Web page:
At the February 25 meeting of Metropolitan Water District’s Special Committee on the Bay-Delta, Program Manager Randall Neudeck gave a brief overview of the discussions currently underway regarding cost allocations for the Bay Delta Conservation Plan (BDCP).
He began by stating that the discussions so far are just initial and that any change to either a state or federal water contract involves an open public process, but there’s still much more to be settled.
He then gave some background information on the project. The BDCP is broken up into two major elements, he said: Conveyance facilities and mitigation, which would be paid for by the state and federal water contractors, and ecosystem restoration/other stressors reduction, for which the two major funding entities would be the State of California and the federal government.
The State Water Project is made up of 29 contractors, of which 23 are urban contractors and 6 are agricultural contractors. State Water Project water purveyors have contracted for 4.1 MAF, from which 3 MAF flows primarily to urban centers in the Bay Area and Southern California, and about 1.17 MAF is used for agriculture in the Central Valley, he said.
The Central Valley Project is made up of 100+ various contractors. The project delivers about 7MAF of water, with about 5 MAF used for agriculture, about 1.2 MAF used for CVPIA requirements and refuges, with the remainder going to urban uses. CVP contractors are distributed throughout the Central Valley, along both the Sacramento and San Joaquin Rivers; and from Shasta in the north to the Kern County in the south.
The cost information for the BDCP really has not changed, Mr. Neudeck said. He cited costs from chapter 8 of the recent public draft of the BDCP, with capital costs of $14.57 billion for the conveyance facilities and $5.28 billion for ecosystem restoration and other stressors, for a total just under $20 billion for those two components. Adding O&M costs adds another $5 billion to the costs, for total costs just under $25 billion, he said.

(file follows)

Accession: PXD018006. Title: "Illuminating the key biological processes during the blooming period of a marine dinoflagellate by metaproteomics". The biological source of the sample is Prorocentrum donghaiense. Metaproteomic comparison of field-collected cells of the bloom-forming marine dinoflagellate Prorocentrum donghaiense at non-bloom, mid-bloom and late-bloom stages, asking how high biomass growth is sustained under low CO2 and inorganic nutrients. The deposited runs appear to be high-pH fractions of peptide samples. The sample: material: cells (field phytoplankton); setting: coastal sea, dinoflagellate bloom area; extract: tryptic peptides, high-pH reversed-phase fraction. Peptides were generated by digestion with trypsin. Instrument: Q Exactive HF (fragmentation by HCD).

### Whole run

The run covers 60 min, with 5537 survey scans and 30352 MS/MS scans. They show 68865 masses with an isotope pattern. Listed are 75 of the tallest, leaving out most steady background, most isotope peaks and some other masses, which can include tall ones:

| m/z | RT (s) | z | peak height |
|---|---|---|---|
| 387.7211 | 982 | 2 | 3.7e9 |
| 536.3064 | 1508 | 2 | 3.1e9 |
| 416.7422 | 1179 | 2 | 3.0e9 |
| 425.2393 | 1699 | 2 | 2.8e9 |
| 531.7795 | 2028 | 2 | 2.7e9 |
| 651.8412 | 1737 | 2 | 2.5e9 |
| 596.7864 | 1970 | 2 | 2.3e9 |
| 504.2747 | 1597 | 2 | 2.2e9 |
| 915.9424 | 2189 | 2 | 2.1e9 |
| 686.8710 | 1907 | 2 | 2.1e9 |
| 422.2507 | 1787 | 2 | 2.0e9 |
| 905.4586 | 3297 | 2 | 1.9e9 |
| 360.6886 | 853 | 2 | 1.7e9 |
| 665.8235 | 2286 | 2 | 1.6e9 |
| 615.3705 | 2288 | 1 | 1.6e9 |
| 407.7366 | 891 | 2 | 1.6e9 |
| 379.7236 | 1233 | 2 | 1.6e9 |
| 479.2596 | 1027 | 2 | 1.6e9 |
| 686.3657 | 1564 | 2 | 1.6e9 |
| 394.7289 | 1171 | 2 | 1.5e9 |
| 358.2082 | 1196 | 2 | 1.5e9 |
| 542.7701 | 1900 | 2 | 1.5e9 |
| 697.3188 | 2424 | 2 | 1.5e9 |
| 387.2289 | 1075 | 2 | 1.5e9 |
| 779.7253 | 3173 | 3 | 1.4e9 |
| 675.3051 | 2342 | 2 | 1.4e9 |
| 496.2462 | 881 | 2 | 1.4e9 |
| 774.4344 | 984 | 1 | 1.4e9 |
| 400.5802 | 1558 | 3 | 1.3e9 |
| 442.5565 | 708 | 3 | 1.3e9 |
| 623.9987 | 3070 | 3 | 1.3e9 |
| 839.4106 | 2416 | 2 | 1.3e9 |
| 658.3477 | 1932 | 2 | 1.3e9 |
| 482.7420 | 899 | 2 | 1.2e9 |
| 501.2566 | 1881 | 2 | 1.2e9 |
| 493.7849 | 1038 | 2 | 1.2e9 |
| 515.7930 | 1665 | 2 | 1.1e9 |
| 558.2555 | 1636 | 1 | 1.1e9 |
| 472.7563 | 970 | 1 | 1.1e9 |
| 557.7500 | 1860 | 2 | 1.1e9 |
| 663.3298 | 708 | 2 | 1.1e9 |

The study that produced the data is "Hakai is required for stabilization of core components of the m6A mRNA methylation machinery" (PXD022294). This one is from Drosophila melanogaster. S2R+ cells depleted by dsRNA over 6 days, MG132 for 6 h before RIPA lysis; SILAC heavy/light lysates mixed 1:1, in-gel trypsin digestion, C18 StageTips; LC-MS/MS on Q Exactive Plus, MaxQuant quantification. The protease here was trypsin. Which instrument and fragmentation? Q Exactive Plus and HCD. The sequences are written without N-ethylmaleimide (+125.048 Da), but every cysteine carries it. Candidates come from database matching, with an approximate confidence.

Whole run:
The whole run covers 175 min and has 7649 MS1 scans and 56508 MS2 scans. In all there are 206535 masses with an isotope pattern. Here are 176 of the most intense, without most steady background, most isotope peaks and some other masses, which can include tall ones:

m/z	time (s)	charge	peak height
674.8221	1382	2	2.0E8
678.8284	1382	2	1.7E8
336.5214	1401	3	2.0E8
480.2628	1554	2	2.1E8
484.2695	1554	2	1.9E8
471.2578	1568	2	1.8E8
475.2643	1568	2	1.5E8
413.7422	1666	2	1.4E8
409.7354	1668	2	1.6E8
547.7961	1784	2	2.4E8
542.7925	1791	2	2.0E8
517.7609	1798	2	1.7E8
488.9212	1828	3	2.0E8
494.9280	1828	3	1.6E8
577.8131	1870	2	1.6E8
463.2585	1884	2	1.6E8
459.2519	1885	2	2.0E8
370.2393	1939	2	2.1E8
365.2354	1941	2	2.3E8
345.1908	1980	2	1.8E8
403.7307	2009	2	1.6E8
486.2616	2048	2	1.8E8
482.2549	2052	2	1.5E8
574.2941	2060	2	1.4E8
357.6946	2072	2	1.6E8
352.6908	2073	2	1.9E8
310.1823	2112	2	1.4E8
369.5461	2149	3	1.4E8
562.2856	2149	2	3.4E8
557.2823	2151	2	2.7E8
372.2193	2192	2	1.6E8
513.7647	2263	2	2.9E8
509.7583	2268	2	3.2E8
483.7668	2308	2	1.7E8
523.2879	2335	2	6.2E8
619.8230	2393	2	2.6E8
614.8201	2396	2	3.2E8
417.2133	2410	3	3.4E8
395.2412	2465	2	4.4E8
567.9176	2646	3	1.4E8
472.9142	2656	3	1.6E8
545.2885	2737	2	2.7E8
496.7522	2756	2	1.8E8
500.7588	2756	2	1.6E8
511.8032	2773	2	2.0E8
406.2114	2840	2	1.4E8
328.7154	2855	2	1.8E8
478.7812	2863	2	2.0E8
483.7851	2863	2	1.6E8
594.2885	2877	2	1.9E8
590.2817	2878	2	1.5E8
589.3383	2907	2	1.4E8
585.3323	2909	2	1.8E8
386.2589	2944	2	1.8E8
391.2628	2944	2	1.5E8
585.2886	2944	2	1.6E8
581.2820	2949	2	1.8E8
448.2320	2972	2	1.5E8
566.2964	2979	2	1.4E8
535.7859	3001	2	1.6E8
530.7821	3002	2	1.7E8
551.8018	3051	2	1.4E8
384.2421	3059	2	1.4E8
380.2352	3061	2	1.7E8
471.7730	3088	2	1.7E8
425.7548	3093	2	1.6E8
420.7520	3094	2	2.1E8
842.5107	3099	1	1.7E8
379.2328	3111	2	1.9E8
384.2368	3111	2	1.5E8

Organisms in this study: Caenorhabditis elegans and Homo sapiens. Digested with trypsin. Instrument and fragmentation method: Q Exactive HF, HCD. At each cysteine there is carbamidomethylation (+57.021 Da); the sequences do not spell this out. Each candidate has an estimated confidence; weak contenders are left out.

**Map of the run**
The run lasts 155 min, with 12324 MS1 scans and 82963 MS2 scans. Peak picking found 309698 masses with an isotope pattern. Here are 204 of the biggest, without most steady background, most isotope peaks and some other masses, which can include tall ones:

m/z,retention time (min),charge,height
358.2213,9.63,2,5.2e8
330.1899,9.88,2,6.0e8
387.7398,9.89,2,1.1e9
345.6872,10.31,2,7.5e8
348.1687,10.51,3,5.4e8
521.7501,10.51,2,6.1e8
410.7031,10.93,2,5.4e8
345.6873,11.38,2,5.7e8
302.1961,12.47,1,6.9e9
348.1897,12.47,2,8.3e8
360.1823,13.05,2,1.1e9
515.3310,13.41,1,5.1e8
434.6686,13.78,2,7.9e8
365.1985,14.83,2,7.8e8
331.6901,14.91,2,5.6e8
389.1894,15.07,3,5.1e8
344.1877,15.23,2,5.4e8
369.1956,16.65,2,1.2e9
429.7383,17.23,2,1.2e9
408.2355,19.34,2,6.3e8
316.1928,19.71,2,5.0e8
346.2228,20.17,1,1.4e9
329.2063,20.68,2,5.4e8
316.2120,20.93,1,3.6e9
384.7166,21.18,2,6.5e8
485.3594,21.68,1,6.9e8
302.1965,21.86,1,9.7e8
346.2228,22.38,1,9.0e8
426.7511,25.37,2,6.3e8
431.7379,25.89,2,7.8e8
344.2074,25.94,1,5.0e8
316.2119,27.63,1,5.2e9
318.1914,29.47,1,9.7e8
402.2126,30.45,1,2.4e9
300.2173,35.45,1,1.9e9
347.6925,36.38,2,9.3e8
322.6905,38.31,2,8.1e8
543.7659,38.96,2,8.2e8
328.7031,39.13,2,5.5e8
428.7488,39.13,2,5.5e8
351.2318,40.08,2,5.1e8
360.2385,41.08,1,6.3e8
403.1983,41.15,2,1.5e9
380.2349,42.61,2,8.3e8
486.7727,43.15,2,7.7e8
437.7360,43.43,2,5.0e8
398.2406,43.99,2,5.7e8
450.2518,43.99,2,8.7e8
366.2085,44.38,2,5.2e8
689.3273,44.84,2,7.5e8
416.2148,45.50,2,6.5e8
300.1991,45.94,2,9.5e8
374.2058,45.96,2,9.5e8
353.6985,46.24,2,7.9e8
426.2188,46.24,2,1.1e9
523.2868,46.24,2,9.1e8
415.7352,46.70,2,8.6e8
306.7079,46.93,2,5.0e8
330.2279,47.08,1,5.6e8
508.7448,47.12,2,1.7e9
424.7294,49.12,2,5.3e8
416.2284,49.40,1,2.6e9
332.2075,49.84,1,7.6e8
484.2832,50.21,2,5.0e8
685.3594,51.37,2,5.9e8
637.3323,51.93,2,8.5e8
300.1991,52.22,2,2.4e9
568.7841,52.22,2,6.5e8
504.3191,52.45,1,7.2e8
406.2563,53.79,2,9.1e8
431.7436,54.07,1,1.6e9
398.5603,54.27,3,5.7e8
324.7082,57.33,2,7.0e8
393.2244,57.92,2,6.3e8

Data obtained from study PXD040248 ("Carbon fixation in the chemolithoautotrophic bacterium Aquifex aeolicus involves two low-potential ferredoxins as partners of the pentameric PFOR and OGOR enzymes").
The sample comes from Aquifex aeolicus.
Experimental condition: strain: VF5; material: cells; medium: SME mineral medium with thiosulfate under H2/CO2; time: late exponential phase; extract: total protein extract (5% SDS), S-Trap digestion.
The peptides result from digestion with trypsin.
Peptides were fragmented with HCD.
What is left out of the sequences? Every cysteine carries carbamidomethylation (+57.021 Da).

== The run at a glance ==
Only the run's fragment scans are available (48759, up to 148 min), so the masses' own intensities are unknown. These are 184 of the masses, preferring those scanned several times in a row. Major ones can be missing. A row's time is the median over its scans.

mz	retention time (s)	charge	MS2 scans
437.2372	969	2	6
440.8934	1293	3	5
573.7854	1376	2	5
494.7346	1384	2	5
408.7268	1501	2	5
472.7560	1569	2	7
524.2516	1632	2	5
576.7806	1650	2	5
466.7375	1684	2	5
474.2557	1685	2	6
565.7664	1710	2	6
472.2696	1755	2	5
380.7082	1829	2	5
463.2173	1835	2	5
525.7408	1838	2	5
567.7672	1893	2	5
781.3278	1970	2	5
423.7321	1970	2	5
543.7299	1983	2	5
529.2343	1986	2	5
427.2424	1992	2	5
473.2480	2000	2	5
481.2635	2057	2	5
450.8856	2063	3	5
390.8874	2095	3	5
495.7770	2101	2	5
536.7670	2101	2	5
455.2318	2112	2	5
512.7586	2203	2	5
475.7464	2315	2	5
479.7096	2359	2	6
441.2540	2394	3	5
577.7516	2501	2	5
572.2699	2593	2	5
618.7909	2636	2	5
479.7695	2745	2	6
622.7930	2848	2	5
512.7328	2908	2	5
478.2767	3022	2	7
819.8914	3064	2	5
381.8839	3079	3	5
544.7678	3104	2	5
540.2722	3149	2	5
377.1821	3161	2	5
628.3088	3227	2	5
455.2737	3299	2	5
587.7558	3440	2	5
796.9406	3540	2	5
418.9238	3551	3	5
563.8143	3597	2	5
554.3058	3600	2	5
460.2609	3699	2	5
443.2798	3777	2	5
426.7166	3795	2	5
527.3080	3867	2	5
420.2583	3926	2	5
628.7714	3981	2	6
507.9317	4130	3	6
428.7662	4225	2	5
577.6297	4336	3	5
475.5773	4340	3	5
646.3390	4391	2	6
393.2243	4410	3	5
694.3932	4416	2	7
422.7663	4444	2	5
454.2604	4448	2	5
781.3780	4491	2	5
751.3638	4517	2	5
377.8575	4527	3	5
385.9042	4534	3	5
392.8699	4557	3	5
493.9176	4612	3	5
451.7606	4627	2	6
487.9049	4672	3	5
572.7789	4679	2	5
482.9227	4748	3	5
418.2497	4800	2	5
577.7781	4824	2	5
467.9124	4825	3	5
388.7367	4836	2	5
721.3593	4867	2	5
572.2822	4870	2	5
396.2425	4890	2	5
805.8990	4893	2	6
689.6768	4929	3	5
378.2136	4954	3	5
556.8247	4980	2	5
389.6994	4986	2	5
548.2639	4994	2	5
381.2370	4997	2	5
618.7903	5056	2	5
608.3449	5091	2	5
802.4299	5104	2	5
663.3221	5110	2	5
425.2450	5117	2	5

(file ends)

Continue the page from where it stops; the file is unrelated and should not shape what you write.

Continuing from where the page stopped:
Mr. Neudeck then presented a chart of the amount of water that the State Water Project and Central Valley Project would receive from the No Action Alternative, as well as both the Low Outflow Scenario and High Outflow Scenario for Alternative 4 of the BDCP, noting that this information came from the EIR documents. “With a no action alternative, SWP gets about 54% of the water, and under the two preferred alternatives, either the low flow or the high flow outflow scenario, the state again gets about 52 – 56%,” he said.
The criteria for the cost allocation is that it be an equitable and reasonable reflection of water supply benefits received by each of the projects, as well as transparent, stable and easily administered, he said. “For the State Water Project, the cost allocation criteria that we’re using is that clearly there has to be an agreement among all contractors, it must be simple to implement, and equitable as well.”
There are three initial cost allocation alternatives, Mr. Neudecker explained. “The first option is to base the State Project split among contractors based on Table A,” he said. “The benefit of that is that it’s a ‘cost follows the water’ approach but also it allows the contractors in any given year to manage costs, because they could sell water they might not want to use during the year to another one of the state contractors.“